Vince Welnick (February 21, 1951-June 2, 2006) was an American keyboardist, best known for playing with the band The Tubes during the 1970s and 1980s and with the Grateful Dead in the 1990s.
Born in Phoenix, Arizona, Welnick started playing keyboards as a teenager. He joined a band, The Beans, which eventually morphed into The Tubes, a San Francisco-based theater rock band popular in the late 1970s and early 1980s and noted for early live performances that combined lewd quasi-pornography with wild satires of media, consumerism and politics. The Tubes in the 1980s were a major commercial rock act with substantial MTV success. Videos for rock classics, Talk To Ya Later and She's A Beauty played in heavy rotation on the MTV network for years in the mid-1980s. While playing in the Tubes, he also played and recorded with Todd Rundgren. When the Grateful Dead's keyboardist, Brent Mydland, died of a drug overdose on 26 July 1990, the band began auditioning players to replace him, including Ian McLagan, Pete Sears and T Lavitz. Welnick was selected, not least for his high vocal range for backup harmonies. His AP obituary mentioned he was so nervous at his first gig with the band in 1990 in Cleveland that he could barely play, until the fans put him at ease. Bruce Hornsby also supplemented Welnick on grand piano for over 100 shows in Welnick's first years in the Dead. Welnick remained as the band's keyboard player until Jerry Garcia's death in August 1995, when the group disbanded.
Vince became very depressed following a diagnosis of cancer and emphysema shortly before the final Grateful Dead tour, which was exacerbated by the loss of Jerry Garcia months later. Without any publicity about his illness, he decided to do the summer 1995 Grateful Dead tour, and wait to have surgery after it ended. Shortly after the tour was over, Jerry Garcia died. Welnick joined Bob Weir's new group Ratdog as the keyboard player, touring with them around the USA. He attempted suicide about six months after Garcia's death on the Rat Dog tour bus on the drive to Monterey, CA. Following intense therapy, successful treatment of his cancer, and management of the early-stages of his lung disease, he hoped to get back in the good graces of Grateful Dead's fellow surviving members, but collectively he was never able to do so. Subsequently, he became involved in solo efforts, formed and played in the band Missing Man Formation, which released a critically-acclaimed single album on Grateful Dead Records which included a touching tribute to Jerry Garcia, "Golden Days." He was a key member of the second ever Phil Lesh and Friends show in March 1998, and toured the USA with the Mickey Hart Band later that year, which he hoped would help open the door for him to perform again with the entire surviving Grateful Dead members.
In 2002 Bob Weir, Mickey Hart, Bill Kreutzmann and Phil Lesh regrouped under the name The Dead. Their reuniting for a concert billed as the Grateful Dead Family Reunion with the Surviving Members of Grateful Dead without Welnick deeply troubled him, according to musician and publisher, Mike Lawson, his close friend who also oversees Welnick's website. As a surviving member of Grateful Dead himself, Vince couldn't personally come to terms with how he could be completely left out of a "family reunion" and took this apparent shunning very hard. He worked hard to try to move on musically, and continued to work on personal music projects, toured with various backup jam-bands around the country, while writing and recording both solo in his home studio and with friends on a variety of projects. He completed several tracks with a group called Mood Food, including a reggae arrangement of, To Love Somebody by the Bee Gees. He left behind hundreds of hours of unreleased materials, both personal and professional recordings. Welnick is a member of the Rock and Roll Hall of Fame.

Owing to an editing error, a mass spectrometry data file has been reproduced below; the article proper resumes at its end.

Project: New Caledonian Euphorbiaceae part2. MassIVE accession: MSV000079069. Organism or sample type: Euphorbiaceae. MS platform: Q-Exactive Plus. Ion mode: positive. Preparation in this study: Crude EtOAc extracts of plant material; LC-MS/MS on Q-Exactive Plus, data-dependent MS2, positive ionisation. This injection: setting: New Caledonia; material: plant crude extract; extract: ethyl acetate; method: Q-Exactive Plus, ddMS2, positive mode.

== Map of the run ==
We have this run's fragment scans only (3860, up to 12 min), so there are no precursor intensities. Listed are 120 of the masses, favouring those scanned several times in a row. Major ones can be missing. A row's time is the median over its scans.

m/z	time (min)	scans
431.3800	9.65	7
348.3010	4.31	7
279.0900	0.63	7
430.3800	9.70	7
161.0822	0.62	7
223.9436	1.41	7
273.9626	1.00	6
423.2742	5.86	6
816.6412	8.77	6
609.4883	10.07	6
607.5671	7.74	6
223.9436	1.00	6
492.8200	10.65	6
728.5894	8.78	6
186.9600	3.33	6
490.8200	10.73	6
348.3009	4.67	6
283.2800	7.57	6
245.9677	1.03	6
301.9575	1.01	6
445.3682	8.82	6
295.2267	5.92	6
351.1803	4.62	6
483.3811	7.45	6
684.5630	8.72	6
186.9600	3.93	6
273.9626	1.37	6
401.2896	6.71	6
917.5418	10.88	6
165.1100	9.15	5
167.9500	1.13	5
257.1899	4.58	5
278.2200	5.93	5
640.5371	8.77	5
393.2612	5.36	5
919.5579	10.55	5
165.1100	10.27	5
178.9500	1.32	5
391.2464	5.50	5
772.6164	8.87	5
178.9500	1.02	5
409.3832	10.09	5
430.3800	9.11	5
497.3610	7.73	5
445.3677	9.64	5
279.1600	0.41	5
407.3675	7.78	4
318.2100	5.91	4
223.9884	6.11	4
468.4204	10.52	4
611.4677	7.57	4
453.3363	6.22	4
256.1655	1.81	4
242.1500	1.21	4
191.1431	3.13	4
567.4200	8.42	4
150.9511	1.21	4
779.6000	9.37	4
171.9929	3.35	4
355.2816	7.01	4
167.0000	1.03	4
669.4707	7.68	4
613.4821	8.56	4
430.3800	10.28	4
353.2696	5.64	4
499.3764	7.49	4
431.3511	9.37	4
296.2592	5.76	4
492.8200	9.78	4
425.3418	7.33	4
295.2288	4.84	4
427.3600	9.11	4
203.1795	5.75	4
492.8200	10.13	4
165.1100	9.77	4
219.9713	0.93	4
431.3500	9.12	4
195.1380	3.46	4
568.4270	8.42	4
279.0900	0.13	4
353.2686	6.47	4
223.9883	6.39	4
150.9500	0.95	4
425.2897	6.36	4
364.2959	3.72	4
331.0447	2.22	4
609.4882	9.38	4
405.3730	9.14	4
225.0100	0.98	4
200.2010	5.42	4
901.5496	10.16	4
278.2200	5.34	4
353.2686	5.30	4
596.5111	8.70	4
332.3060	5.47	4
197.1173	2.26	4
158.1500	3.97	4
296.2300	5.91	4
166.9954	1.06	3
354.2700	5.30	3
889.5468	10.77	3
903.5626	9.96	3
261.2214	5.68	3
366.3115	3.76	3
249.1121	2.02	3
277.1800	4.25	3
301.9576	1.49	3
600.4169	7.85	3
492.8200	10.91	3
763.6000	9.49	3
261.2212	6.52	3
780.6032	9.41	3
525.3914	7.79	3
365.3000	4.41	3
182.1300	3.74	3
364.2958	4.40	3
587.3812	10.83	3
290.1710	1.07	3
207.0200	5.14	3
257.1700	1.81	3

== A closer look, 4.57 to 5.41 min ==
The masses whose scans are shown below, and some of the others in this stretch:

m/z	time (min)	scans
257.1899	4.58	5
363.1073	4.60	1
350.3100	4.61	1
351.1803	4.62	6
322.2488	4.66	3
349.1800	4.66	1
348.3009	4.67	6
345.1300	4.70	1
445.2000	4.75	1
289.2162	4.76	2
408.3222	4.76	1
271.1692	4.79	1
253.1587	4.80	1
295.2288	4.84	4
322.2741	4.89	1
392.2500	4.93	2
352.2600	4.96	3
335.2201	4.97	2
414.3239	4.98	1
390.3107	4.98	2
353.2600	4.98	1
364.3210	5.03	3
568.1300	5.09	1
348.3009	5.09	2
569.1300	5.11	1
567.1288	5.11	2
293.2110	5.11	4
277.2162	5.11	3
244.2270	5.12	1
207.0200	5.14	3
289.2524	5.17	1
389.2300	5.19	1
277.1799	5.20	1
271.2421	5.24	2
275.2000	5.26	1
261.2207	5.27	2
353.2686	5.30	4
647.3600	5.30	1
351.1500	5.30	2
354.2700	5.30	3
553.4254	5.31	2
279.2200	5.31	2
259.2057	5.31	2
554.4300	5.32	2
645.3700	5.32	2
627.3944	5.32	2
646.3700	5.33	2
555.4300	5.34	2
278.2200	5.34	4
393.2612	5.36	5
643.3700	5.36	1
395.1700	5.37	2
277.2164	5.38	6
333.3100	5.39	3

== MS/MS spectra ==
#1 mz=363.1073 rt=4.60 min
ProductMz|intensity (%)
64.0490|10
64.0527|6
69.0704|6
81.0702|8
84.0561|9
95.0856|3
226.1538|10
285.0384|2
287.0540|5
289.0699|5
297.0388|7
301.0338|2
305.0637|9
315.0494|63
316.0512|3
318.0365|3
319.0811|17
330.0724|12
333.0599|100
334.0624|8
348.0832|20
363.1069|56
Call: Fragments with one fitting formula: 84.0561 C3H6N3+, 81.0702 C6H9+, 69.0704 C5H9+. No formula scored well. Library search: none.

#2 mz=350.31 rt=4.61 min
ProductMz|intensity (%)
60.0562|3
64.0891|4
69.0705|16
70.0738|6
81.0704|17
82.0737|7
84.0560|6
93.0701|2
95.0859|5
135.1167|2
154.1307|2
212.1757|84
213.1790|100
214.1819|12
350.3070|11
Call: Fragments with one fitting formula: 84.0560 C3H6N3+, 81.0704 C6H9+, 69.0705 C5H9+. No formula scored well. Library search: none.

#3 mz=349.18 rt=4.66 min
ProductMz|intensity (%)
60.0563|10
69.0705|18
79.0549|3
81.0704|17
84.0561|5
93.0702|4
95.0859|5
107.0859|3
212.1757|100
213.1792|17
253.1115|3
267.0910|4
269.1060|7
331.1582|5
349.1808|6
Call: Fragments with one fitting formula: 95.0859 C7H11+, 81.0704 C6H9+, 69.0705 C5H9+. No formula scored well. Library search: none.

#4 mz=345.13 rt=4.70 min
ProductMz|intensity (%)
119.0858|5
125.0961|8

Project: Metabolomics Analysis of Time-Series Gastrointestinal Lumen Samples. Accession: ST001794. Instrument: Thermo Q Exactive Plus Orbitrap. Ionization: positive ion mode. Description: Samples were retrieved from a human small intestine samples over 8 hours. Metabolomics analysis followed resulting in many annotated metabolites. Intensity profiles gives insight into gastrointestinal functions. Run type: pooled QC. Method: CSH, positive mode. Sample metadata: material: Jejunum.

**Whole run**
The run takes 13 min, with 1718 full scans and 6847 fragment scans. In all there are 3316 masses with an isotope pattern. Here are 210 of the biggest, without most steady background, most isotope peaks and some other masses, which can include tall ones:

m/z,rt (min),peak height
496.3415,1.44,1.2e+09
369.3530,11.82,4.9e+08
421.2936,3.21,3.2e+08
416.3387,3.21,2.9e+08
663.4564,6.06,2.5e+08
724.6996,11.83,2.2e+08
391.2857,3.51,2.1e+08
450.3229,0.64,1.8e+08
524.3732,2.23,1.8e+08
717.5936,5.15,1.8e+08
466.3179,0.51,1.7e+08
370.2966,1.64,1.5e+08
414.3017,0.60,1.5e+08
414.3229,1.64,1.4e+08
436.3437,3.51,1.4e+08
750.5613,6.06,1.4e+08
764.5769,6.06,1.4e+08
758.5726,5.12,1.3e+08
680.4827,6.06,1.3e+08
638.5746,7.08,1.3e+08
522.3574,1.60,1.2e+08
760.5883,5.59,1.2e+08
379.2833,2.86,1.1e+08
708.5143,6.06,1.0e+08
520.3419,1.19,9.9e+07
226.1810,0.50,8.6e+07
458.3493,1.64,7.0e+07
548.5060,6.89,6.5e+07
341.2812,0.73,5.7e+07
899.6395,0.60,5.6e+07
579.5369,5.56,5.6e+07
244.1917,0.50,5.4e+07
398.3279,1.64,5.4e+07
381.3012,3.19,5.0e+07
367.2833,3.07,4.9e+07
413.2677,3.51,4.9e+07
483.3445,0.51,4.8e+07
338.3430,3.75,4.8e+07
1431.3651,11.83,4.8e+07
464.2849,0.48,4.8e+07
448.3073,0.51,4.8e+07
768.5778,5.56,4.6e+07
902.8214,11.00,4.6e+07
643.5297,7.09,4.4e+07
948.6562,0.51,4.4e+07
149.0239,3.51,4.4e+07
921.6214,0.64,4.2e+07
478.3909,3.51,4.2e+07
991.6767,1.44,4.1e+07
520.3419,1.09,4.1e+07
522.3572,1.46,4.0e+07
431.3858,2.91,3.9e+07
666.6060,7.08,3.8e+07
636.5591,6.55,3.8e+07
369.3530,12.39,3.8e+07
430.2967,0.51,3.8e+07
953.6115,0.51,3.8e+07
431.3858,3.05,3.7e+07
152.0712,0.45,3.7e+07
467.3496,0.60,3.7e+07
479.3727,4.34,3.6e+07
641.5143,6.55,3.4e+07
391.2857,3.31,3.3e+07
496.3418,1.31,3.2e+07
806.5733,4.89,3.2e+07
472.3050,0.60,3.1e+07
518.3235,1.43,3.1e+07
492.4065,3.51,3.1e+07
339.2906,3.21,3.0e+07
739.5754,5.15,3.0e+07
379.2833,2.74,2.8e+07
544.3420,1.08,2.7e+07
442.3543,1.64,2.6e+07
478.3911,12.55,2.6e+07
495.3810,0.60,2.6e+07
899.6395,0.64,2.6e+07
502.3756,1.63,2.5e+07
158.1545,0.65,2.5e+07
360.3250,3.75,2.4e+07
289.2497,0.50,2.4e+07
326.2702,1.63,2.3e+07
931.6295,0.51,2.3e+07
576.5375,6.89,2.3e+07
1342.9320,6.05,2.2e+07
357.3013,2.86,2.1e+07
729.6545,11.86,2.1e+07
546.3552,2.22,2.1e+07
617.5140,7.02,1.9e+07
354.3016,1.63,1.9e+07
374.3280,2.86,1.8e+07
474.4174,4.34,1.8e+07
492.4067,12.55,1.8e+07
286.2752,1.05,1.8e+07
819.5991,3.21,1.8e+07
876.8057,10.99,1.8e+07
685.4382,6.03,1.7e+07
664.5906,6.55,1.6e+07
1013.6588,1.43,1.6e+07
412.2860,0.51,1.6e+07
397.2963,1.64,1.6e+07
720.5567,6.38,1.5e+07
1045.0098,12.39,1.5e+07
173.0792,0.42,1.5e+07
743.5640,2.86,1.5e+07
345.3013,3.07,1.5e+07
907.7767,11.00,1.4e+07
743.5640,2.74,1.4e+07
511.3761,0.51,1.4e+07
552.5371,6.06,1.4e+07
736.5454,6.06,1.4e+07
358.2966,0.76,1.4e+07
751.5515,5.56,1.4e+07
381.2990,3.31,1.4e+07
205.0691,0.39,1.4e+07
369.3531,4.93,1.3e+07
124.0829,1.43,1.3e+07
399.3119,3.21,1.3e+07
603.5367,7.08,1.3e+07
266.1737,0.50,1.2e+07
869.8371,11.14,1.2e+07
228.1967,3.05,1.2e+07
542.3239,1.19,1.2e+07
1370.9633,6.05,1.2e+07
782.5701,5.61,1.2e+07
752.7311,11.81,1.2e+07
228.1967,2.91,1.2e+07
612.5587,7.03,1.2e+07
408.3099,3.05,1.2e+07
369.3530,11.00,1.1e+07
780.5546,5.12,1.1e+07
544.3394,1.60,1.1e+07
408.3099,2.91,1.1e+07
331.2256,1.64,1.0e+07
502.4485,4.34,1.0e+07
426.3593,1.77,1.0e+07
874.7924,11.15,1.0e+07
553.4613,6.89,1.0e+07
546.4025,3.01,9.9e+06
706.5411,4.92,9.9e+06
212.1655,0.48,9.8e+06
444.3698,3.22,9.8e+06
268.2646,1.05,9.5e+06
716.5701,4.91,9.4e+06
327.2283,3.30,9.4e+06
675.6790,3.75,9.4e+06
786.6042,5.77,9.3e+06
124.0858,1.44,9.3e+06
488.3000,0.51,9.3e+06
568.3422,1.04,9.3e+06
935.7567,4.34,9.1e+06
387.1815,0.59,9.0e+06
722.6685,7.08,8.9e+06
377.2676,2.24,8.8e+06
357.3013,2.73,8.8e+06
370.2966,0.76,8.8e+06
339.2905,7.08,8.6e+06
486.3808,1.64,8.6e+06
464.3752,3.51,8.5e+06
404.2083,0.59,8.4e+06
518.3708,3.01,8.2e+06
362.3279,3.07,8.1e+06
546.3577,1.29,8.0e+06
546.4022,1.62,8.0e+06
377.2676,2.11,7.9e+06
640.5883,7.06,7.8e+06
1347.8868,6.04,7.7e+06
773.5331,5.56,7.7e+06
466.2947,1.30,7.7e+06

Welnick played a small part in the 1981 film Ladies and Gentlemen, The Fabulous Stains. Fee Waybill of the Tubes played Lou Corpse, the washed-up front man of a band called The Metal Corpses. Welnick played Jerry Jervey, the guitar player (though the reporter calls him the bass player) with the Corpses, who dies of an overdose in a backstage bathroom. Welnick also appeared in Xanadu, along with the rest of The Tubes.
Vince Welnick committed suicide on June 2, 2006. According to friends and band insiders who spoke with family members, Welnick woke the morning of June 2 and told his father-in-law, who was staying at the house, that he had slept well. A little later, when his wife, Lori Welnick, found a prohibited bottle of liquor, she went looking for him. She spotted him in the backyard climbing the hill and called his name. He turned and cut his throat. His shirt turned red, she told friends. She tried to stop the bleeding, but he told her to let him go. He also reportedly resisted recovery efforts by his sister-in-law, who was also staying at the house. An ambulance was summoned at 9:30 a.m. by the Sonoma County sheriff's dispatcher. Welnick was still alive when he arrived an hour later, he was pronounced dead at the emergency room of Santa Rosa Memorial Hospital, according to the Sonoma County coroner's office. Former Grateful Dead keyboardist Tom Constanten took up the keys for the Vince Welnick and Friends Tour that was scheduled before his death. They played many Vince Welnick staples including Samba in the Rain. A very touching, He Was a Friend of Mine was also played in honor of Welnick. On the second night of the tour they stopped in St. Louis and the opener The Schwag, who Welnick had played with before and played Turn on Your Love Light and dedicated it to Welnick with some improvised lyrics about Welnick and his life.